1. Companies, such as CISCO (no, I’m not getting any benefits out of it ;)), provide excellent solutions for your virtual meetings. You will feel as if you were all sitting in the same room.
  2. The example presented above being costly, try using what’s available and for free. Solutions offered by Google, Webex or Skype (for instance) are not that bad either.(Bear in mind phone is not enough. People will appreciate more if you make a little more effort and try to connect them in an unusual way).
  • Share your desktop with the participants. Show them graphs, notes, Excel files, etc. Some people don’t hear well what is being discussed. Furthermore, if your audience is multinational and the official language in your company is English, do not assume everything will be well understood by everyone. People have different accents, intonations. Likewise, do not use jargon or colloquialisms which are less known. 
  • Once in a while check with your audience if all is clear or if anything need to be repeated/explained. Ask especially those who are very quiet.
  • Be natural but also use humour. It’s a good practice to start your call with a small talk. Get to know your participants better. I used to attend meetings where the chairman greeted everyone in their mothertongue. A very cool ice-braker.
  • Organize team building activities from time to time. It’s important to build and maintain strong relationships.
  • Never let a problem escalate to bigger extent. Act quickly. Offer your help to resolve the conflict. Don’t sweep the problems under the carpet. They will resurface sooner than you think. Bigger than you expect.
  • Use your emotional intelligence. Trust your guts but ask questions. If you feel someone agreed to the Friday deadline because they felt forced by the group, check with them if the timelines are indeed feasible. People tend to be more open when approached individually.
  • Check beforehand whether people will be attending you meeting. The same applies to their “homework”. If someone was supposed to present a report on your Wednesday meeting, ask them on Monday if they are still good to go or need any help from you. In such a way, you will ensure you’ve got all you need for your meeting and you will save up your participants’ time. Trust me, there’s nothing worse than waiting for the key note speaker or key decision maker who eventually never shows up. It’s your responsibility to make sure they are there. On time. If they are not, you should know about it and inform other participants. Think ahead, prevent that from happening.
  • Send agenda prior to the meeting. Everyone likes to know what will be discussed and whether they are indeed needed on the call. Nowadays, we are all extremely busy and try to save up time whenever possible. Respect that.
  • Take notes/minutes of the call which you will send after each meeting. People tend to forget what has been discussed/decided. Keep track of all documentation. In case of misunderstanding, you will be fully covered.
  • Always, always, always be polite in your communication. Remember that written word has a huge power. It will never be forgotten. Also, your intentions might not be read the same way you intended. Cultural or emotional aspects may impact the way people receive the message. Always greet the recipients of your messages. Ask how they are doing. These simple words completely change the way your communication is perceived.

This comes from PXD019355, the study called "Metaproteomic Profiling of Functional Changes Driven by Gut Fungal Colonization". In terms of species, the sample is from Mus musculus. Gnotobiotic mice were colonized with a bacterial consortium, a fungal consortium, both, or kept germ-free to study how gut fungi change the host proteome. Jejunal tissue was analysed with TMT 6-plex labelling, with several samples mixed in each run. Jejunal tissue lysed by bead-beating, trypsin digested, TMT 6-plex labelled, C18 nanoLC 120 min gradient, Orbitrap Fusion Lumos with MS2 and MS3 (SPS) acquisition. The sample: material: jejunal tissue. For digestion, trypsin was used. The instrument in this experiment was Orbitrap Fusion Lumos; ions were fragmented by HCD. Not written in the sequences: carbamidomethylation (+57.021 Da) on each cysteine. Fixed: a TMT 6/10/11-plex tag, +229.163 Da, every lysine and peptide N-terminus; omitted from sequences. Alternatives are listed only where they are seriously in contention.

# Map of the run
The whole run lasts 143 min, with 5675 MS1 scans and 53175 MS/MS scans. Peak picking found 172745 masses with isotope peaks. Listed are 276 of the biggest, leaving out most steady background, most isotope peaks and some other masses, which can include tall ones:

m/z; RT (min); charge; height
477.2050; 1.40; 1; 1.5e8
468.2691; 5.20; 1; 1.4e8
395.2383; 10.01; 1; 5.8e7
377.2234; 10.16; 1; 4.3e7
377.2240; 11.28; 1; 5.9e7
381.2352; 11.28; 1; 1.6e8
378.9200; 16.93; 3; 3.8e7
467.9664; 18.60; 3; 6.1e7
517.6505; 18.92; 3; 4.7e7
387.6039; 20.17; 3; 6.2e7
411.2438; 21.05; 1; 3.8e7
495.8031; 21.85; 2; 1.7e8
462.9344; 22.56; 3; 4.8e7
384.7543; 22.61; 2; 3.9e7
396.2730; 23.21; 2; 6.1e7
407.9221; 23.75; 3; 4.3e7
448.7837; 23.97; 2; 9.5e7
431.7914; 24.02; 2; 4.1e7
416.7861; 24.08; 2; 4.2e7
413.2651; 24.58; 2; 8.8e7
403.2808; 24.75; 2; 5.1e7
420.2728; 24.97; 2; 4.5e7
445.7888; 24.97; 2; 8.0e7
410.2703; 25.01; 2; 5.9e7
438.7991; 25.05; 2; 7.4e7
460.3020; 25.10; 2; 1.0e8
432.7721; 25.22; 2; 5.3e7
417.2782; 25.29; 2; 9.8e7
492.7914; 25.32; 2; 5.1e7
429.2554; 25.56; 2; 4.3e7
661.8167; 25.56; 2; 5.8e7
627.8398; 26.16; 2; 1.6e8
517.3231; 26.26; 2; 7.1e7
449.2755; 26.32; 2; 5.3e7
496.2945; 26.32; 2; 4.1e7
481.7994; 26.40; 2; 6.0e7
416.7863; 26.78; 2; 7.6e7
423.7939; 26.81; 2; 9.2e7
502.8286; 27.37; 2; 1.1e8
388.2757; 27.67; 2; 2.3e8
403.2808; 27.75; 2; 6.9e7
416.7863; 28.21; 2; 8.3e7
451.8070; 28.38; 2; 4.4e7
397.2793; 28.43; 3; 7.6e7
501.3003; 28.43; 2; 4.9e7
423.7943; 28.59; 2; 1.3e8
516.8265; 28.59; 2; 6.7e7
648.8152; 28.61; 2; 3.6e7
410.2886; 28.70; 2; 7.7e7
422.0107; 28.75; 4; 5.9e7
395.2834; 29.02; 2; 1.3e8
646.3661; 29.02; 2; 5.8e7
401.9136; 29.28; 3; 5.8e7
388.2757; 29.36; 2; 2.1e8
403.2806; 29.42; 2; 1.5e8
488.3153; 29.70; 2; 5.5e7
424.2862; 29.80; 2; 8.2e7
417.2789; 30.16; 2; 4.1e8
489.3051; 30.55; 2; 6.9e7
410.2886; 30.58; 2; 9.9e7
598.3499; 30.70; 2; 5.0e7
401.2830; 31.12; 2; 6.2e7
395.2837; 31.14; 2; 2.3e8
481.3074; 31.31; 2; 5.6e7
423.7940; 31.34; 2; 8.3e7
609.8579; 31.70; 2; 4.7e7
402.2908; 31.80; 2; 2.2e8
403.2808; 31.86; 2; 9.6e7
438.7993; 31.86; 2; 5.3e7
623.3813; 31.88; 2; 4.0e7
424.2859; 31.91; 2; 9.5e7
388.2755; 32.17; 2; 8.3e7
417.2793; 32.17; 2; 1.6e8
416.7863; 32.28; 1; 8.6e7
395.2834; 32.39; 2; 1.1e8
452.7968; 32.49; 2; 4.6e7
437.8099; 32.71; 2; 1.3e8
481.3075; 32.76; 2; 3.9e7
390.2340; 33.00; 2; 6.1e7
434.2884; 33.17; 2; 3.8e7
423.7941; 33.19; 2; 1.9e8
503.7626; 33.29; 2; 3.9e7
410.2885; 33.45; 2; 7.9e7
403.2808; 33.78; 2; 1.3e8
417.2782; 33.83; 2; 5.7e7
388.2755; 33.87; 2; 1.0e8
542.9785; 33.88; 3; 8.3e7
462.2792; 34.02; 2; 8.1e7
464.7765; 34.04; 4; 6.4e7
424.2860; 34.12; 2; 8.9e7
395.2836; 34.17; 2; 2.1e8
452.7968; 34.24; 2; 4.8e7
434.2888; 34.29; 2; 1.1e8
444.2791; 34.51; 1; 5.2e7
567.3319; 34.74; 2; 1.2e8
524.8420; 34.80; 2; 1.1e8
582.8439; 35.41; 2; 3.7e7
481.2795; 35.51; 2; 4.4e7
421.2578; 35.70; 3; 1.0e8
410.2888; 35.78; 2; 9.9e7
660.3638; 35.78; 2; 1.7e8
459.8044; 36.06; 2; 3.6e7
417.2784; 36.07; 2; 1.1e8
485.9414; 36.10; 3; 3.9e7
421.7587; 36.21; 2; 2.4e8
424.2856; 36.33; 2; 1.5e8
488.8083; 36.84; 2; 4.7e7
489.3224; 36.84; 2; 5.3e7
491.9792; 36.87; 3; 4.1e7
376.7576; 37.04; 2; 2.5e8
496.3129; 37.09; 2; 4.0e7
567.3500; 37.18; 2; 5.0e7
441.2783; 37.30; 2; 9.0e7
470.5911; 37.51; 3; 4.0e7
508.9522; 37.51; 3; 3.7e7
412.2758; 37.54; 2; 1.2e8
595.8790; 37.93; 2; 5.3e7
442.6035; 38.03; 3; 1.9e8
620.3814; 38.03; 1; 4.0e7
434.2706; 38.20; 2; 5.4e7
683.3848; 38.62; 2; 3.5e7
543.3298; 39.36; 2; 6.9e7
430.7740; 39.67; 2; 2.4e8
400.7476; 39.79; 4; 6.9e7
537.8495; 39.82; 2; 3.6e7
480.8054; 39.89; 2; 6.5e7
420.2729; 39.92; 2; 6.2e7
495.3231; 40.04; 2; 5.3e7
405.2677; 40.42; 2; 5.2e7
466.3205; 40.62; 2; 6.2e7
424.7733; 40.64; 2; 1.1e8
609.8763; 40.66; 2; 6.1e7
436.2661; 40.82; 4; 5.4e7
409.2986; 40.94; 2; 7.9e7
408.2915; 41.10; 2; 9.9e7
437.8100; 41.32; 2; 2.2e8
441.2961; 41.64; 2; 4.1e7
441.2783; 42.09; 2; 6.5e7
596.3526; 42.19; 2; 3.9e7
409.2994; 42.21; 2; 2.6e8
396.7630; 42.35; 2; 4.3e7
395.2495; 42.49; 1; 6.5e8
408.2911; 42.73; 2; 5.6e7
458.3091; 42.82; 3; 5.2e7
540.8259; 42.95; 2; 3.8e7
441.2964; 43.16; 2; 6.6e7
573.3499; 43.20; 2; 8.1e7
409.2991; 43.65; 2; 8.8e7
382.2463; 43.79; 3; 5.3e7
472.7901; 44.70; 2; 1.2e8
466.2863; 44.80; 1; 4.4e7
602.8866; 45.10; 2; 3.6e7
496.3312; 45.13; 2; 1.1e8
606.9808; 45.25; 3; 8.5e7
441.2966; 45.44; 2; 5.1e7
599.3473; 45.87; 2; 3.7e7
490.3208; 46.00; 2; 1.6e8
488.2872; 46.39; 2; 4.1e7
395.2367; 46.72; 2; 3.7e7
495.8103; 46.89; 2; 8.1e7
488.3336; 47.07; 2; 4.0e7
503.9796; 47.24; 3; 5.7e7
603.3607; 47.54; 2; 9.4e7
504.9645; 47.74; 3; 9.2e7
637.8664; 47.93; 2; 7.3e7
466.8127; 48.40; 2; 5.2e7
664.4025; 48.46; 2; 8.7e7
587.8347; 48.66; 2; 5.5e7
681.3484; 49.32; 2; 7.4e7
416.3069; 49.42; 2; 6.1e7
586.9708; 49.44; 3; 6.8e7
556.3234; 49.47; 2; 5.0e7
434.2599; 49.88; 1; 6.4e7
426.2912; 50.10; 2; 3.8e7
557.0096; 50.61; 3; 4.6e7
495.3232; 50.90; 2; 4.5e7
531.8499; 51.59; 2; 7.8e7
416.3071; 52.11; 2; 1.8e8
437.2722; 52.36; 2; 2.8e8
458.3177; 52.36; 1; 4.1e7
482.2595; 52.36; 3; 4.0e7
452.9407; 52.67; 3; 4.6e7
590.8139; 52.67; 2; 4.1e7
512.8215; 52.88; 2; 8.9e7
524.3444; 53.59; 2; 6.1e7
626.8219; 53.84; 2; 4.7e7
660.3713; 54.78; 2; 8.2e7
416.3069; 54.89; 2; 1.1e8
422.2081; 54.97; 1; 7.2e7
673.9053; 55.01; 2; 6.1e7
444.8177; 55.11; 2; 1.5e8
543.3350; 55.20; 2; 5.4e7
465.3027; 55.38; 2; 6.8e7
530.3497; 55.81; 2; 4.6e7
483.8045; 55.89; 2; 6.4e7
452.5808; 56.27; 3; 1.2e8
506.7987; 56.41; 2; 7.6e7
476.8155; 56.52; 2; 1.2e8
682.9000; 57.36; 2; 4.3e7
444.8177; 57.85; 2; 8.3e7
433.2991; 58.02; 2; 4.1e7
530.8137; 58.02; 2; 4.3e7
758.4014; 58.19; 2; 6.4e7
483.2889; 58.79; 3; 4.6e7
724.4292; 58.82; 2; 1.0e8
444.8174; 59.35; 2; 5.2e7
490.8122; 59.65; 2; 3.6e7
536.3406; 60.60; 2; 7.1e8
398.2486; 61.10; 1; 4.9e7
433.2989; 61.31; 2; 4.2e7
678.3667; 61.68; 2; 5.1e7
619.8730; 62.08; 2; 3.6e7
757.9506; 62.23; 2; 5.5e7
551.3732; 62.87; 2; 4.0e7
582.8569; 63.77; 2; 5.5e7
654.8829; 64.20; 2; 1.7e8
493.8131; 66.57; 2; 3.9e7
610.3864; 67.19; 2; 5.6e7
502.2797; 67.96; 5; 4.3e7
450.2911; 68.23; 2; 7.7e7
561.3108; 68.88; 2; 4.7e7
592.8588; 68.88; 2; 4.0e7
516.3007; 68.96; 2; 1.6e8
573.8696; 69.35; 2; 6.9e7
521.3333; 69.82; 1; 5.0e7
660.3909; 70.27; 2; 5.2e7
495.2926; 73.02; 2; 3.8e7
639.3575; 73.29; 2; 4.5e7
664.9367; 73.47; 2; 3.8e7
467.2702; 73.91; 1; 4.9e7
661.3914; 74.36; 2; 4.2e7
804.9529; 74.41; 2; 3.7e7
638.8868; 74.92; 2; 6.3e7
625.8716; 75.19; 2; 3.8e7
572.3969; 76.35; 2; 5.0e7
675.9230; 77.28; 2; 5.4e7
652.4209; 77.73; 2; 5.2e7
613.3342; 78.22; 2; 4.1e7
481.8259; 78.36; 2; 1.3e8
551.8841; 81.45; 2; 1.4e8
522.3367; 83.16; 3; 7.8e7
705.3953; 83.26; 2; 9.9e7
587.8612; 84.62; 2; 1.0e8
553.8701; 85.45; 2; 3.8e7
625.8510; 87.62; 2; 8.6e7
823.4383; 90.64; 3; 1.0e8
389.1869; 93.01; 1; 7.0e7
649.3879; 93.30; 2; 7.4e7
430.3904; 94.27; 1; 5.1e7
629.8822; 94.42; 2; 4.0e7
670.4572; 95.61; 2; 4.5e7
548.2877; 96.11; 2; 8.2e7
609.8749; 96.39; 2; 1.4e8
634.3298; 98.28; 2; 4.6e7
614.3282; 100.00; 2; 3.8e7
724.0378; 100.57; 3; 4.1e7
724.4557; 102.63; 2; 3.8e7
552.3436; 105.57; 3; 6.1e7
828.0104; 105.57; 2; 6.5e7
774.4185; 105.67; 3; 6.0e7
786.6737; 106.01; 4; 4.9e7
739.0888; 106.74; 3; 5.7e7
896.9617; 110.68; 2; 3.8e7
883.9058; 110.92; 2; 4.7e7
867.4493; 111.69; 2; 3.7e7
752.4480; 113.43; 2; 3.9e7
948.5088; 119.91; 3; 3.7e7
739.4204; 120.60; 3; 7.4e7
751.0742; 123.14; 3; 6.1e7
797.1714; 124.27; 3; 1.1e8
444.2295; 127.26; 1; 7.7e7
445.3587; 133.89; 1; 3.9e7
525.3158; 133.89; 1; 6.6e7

• Bear in mind different time zones and bank holidays in the home countries of your colleagues. It’s crucial you know if the participants are morning or evening persons. Imagine you set up a call at 8am New York time and the manager who is a decision maker hates waking up early. You lost. Forget about the posiitive outcome of your meeting. See my point?

It is important to know some basics before you start leading virtual teams , especially the ones geographically dispersed. A good workshop around cultural differences should be considered, too. If I was to give one piece of advice, I’d tell you to get to know your colleagues better. No, seriously. If you’re friendly and proactive, they will notice your good will and will have a positive attitude towards your person and your meetings. After all, it’s all about leadership, not management. Sometimes you don’t manage directly your teams so your “power” is limited and you have to use some tricks in order to be a smart leader. These good practices presented above should help you as a starting point. The rest is in your hands. Good luck! 🙂

Why networking is so damn important?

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This will be the very first of a series of posts about my favorite topic, which is networking.

We all network. Some do it better, some do it worse. With various results. Almost all of us have Facebook or Twitter account, a significant percentage of all professionals around the world also have a LinkedIn profile. But this is an online universe. Meanwhile in parallel universe…

Exactly. What about the real life networking? Do you actually realize how important networking is for your business or your professional career? Do you benefit out of it?

In order to help you answer all these questions, let me first touch base on the networking itself.

A network, as I see it, is a net of contacts one knows personally or virtually. Obviously, it is more effective and beneficial to network once you know someone from real life, when you can “put the name to the face” as we say it in corporate language.

I had a chance (and a pleasure) to work in a multinational (also virtual) environment for about 6 years so I’ll be sharing with you some examples from my own experience.

There are no doubts that networking is a great opportunity for you and there could be only benefits out of it (provided you do all the right things). Apart from the obvious reason of having multiple connections, a huge net of potential business partners, clients, colleagues or acquaintances, there is one thing you should bear in mind before you even start networking: this may change your life.

I’m not kidding. Let me give you an example.